A key U.S. Defense Department directive rewritten only a month before Barack Obama was first elected President used a legalistically-carved definition for SERE techniques to hide the fact that, despite the fact DoD maintained such techniques were “banned,” important components of the SERE interrogation techniques that could amount to torture were still available to U.S. interrogators.
|By: Jeff Kaye Sunday April 20, 2014 9:42 pm|
|By: Jeff Kaye Sunday January 12, 2014 6:54 pm|
On the 12th anniversary of Guantanamo, it’s time to look back and see how the U.S. press and human rights community were suborned to accept a policy about interrogations that included the use of psychological torture.
|By: Jeff Kaye Sunday December 8, 2013 9:33 pm|
A little noted book in 2011 cited CIA’s Kirk Hubbard in stating that famed psychologist Martin Seligman met to help James Mitchell with interrogation strategies just days before the former SERE psychologist flew to a CIA black site and began the torture of Abu Zubaydah.
|By: Jeff Kaye Friday November 15, 2013 2:20 am|
Breaking a three-year silence by the medical and human rights community, a panel of doctors, attorneys, human rights professionals, university professors and ethics experts have called for an investigation into the use of mefloquine on detainees at Guantanamo Naval Prison. The prison camp had instituted in very early 2002 an unprecedented policy of administering full-treatment doses of mefloquine to all incoming detainees at Guantanamo. Complicating the report’s finding was the fact the man who signed off on the mefloquine policy, Captain Albert Shimkus, was also on the task force that investigated the medical ethical issues regarding interrogation that occupied the report.
|By: Jeff Kaye Saturday September 10, 2011 7:07 pm|
A highly secret Pentagon intelligence unit was tracking Osama Bin Laden in 2000. They knew the targets included the World Trade Center and the Pentagon. They suspected the use of planes to fly into buildings. They were told to fold their tent by higher-ups. A later Inspector General investigation, prompted by the protests of one of the intel unit’s leaders, covered up what really happened. But newly released documents are finally allowing the contours of the full story to come out.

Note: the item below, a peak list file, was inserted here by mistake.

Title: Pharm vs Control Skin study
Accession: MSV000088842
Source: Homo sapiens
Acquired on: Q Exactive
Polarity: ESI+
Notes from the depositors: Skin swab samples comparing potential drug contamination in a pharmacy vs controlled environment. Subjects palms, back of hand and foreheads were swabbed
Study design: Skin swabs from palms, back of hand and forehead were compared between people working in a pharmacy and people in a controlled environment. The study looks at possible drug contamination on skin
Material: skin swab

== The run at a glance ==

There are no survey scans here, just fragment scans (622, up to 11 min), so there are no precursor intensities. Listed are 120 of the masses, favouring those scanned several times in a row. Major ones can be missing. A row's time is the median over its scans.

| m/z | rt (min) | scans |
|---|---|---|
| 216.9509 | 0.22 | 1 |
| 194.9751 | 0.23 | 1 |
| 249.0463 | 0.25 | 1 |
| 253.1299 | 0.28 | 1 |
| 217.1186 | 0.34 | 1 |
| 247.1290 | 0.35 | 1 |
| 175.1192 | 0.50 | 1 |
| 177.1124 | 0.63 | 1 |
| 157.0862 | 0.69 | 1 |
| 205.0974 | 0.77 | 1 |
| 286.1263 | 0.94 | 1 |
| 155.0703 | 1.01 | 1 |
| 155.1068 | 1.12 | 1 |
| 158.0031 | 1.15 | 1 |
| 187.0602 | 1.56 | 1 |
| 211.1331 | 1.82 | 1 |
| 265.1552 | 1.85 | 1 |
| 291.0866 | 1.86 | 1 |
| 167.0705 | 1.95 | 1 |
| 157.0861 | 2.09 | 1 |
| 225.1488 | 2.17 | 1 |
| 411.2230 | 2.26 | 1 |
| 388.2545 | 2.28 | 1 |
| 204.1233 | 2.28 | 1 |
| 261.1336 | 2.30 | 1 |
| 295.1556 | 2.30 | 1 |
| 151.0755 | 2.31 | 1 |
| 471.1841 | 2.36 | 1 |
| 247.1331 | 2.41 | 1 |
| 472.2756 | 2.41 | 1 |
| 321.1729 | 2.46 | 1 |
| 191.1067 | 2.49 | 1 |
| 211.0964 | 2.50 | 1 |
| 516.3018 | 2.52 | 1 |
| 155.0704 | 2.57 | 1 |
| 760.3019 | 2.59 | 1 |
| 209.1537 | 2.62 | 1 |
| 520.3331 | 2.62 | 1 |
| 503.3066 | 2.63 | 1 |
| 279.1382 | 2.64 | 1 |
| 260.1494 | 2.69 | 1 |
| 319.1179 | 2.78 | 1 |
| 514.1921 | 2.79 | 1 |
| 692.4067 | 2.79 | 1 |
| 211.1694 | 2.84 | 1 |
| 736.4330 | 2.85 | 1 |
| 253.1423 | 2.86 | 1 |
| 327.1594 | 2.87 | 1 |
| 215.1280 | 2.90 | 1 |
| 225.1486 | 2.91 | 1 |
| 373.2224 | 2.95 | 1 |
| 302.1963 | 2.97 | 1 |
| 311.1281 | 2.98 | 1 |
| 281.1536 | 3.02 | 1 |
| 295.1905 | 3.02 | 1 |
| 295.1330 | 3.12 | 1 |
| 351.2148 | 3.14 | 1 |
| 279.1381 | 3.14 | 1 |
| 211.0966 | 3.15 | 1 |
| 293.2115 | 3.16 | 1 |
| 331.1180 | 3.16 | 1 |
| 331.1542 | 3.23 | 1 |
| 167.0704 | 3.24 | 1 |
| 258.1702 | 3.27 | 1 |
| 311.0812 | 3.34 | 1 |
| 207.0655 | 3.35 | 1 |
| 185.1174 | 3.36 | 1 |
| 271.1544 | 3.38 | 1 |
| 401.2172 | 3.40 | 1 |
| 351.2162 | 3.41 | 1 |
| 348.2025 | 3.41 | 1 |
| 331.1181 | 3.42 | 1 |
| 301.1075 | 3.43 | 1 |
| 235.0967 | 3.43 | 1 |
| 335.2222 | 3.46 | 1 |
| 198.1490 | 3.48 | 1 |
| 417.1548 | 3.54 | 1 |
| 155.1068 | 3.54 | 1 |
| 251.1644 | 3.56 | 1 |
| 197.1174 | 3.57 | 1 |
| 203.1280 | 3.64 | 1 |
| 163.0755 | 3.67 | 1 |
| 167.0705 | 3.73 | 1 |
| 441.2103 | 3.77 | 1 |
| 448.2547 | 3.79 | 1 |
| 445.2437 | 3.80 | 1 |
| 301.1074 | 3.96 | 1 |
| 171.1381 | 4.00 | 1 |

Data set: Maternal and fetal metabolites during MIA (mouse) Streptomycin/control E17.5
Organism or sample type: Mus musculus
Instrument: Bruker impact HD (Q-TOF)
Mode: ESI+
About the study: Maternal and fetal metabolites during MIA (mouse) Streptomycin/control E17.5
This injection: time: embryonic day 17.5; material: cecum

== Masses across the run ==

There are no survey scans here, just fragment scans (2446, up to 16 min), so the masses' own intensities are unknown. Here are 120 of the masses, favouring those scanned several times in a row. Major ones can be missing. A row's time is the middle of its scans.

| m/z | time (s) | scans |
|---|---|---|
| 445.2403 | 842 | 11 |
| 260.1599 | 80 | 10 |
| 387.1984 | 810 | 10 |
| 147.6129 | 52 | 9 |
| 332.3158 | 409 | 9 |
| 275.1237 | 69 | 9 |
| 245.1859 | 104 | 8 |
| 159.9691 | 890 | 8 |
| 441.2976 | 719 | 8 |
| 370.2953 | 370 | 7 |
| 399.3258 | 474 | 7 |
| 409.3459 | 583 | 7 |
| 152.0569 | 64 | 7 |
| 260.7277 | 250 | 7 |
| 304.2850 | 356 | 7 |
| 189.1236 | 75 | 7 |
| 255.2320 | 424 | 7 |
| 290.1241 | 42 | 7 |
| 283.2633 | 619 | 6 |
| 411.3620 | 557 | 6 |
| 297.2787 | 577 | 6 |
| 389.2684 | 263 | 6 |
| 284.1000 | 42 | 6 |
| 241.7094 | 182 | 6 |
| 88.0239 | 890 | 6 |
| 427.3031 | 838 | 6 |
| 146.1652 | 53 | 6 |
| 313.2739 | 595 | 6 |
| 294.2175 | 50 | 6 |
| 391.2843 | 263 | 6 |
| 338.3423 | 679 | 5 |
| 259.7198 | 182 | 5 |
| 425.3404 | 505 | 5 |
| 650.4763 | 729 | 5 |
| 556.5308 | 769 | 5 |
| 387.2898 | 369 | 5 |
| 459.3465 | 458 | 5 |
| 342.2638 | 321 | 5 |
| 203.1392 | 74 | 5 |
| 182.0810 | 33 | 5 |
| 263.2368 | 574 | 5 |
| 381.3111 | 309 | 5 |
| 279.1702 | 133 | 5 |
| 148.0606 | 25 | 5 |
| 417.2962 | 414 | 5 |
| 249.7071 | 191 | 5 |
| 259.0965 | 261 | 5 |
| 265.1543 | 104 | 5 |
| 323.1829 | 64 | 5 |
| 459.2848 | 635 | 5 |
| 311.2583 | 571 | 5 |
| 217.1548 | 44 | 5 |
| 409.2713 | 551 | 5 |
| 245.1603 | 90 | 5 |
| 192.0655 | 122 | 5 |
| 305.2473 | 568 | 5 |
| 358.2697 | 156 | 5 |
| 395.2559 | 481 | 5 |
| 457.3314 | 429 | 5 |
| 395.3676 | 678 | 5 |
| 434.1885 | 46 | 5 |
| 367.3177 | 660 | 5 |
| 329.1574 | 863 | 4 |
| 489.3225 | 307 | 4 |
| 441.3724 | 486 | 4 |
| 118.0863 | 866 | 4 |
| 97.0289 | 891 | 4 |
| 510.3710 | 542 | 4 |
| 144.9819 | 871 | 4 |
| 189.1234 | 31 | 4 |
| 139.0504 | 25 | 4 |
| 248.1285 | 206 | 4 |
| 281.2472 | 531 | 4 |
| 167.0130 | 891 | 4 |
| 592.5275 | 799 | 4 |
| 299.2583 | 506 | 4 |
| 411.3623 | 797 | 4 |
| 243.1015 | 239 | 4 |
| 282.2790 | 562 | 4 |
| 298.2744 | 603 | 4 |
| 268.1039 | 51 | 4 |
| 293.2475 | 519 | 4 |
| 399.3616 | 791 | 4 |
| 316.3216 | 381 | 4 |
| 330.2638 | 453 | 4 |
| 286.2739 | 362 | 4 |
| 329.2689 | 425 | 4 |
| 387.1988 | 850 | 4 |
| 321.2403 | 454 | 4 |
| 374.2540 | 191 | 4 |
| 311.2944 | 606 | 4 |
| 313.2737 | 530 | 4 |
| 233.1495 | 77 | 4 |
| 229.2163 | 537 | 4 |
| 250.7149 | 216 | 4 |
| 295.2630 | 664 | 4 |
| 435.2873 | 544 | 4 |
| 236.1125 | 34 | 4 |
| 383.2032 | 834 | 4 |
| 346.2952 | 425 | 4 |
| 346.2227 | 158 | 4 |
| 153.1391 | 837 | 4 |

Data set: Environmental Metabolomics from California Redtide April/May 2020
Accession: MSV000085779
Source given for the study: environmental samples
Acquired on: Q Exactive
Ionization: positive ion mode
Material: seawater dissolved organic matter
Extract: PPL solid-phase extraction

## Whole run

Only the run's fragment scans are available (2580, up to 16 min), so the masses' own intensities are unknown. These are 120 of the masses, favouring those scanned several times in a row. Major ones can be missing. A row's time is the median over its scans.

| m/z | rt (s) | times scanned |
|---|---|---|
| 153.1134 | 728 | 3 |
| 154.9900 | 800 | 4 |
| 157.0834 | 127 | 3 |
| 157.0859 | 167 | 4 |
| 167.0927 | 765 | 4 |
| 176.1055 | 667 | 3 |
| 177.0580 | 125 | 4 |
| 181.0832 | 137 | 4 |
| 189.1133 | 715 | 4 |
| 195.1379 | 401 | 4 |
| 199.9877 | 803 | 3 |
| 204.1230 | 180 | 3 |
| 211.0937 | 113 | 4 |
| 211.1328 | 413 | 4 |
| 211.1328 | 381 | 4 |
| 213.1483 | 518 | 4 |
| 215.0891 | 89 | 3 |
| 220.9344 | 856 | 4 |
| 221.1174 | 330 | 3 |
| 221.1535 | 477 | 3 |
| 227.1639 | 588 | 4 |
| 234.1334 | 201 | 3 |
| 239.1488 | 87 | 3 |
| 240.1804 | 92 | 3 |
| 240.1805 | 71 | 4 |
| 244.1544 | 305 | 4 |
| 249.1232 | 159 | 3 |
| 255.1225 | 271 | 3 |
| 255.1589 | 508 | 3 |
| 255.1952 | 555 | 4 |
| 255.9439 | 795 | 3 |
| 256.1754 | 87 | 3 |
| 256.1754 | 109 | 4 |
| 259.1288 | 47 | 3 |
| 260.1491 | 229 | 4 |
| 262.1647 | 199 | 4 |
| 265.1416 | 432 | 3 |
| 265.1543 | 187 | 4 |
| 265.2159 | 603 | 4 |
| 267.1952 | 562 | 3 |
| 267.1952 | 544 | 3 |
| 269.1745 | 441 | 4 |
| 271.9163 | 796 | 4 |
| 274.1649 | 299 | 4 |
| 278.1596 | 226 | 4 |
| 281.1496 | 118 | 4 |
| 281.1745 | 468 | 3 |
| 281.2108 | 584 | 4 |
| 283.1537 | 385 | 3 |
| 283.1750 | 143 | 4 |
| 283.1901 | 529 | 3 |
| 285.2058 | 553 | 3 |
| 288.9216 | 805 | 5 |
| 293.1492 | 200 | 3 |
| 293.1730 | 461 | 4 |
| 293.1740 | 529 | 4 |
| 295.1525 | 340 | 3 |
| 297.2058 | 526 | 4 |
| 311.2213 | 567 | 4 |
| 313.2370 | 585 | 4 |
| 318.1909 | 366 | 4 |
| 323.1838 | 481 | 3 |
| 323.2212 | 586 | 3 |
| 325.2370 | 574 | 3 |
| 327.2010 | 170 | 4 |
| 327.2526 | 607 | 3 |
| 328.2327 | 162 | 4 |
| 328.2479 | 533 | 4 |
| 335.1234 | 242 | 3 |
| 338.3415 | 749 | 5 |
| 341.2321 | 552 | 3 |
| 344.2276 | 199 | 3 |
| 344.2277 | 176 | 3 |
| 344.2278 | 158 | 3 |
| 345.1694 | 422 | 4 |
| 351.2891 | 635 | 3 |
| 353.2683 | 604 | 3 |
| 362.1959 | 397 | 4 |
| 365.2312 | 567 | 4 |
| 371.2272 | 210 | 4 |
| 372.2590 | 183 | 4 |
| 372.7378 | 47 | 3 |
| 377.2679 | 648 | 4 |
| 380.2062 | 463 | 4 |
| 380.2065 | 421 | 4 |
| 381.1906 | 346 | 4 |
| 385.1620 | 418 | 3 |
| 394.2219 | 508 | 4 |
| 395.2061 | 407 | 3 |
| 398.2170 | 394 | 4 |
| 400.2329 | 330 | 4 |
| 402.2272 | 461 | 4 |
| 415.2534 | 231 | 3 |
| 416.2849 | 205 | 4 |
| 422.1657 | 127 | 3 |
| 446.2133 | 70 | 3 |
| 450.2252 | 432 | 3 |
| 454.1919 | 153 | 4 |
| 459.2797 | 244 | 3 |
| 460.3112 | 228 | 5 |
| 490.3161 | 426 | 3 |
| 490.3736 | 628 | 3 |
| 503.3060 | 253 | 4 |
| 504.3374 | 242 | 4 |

|By: Jeff Kaye Saturday August 20, 2011 6:53 pm|
On August 18, Senator Dianne Feinstein put out a press release indicating that the Department of Defense should consider taking the anti-malarial drug mefloquine, also known as Lariam, out of the DoD drug formulary as it is too dangerous. Feinstein also indicated the drug has been administered to military personnel without the safeguards put in place by a 2009 Department of Defense protocol. But the drug was also used in massive doses on all the Guantanamo detainees, an unprecedented application of the drug on prisoners for supposed preventative purposes.
|By: Jeff Kaye Tuesday August 2, 2011 3:56 pm|
A new examination of waterboarding and other “water treatment” torture practices by the Department of Defense, published today at Truthout, seriously calls into question the accepted narrative around waterboarding by the U.S. government. Up until now, it’s been accepted that only the CIA waterboarded detainees at black sites in the “war on terror,” and only three prisoners at that. But a new investigation of available materials from Congress, Inspector General reports, first-hand and second-hand accounts in the press, as well as other documentary evidence, shows that use of waterboarding-style torture was likely used widely by U.S. forces, from Afghanistan to Iraq to Guantanamo.
|By: Jeff Kaye Tuesday August 2, 2011 12:13 am|
In the RT video, Kurnaz talks about his stay in Kandahar, imprisoned by the U.S. military before he was shipped to Guantanamo. He was age 19.
“In Kandahar,” Kurnaz says, “was happening all kinds of things, what you can just imagine under torture. I saw many people get killed under torture in Kandahar.”
|By: Jeff Kaye Friday July 15, 2011 12:59 pm|
Alex Koppelman and Benjamin Wittes, both of whom wrote hit pieces attacking Scott Horton’s award-winning article in Harper’s, “The Guantanamo Suicides,” won a bit of infamy by having their attacks cited in a government brief seeking a denial of a lawsuit filed by the parents of two of the dead prisoners. What’s even more galling is that their articles were poorly researched and basically government apologia. The U.S. government appears to have taken notice, and used their articles for their own purposes, making Koppelman and Wittes, wittingly or not, government proxies in the matter of the Guantanamo suicides controversy.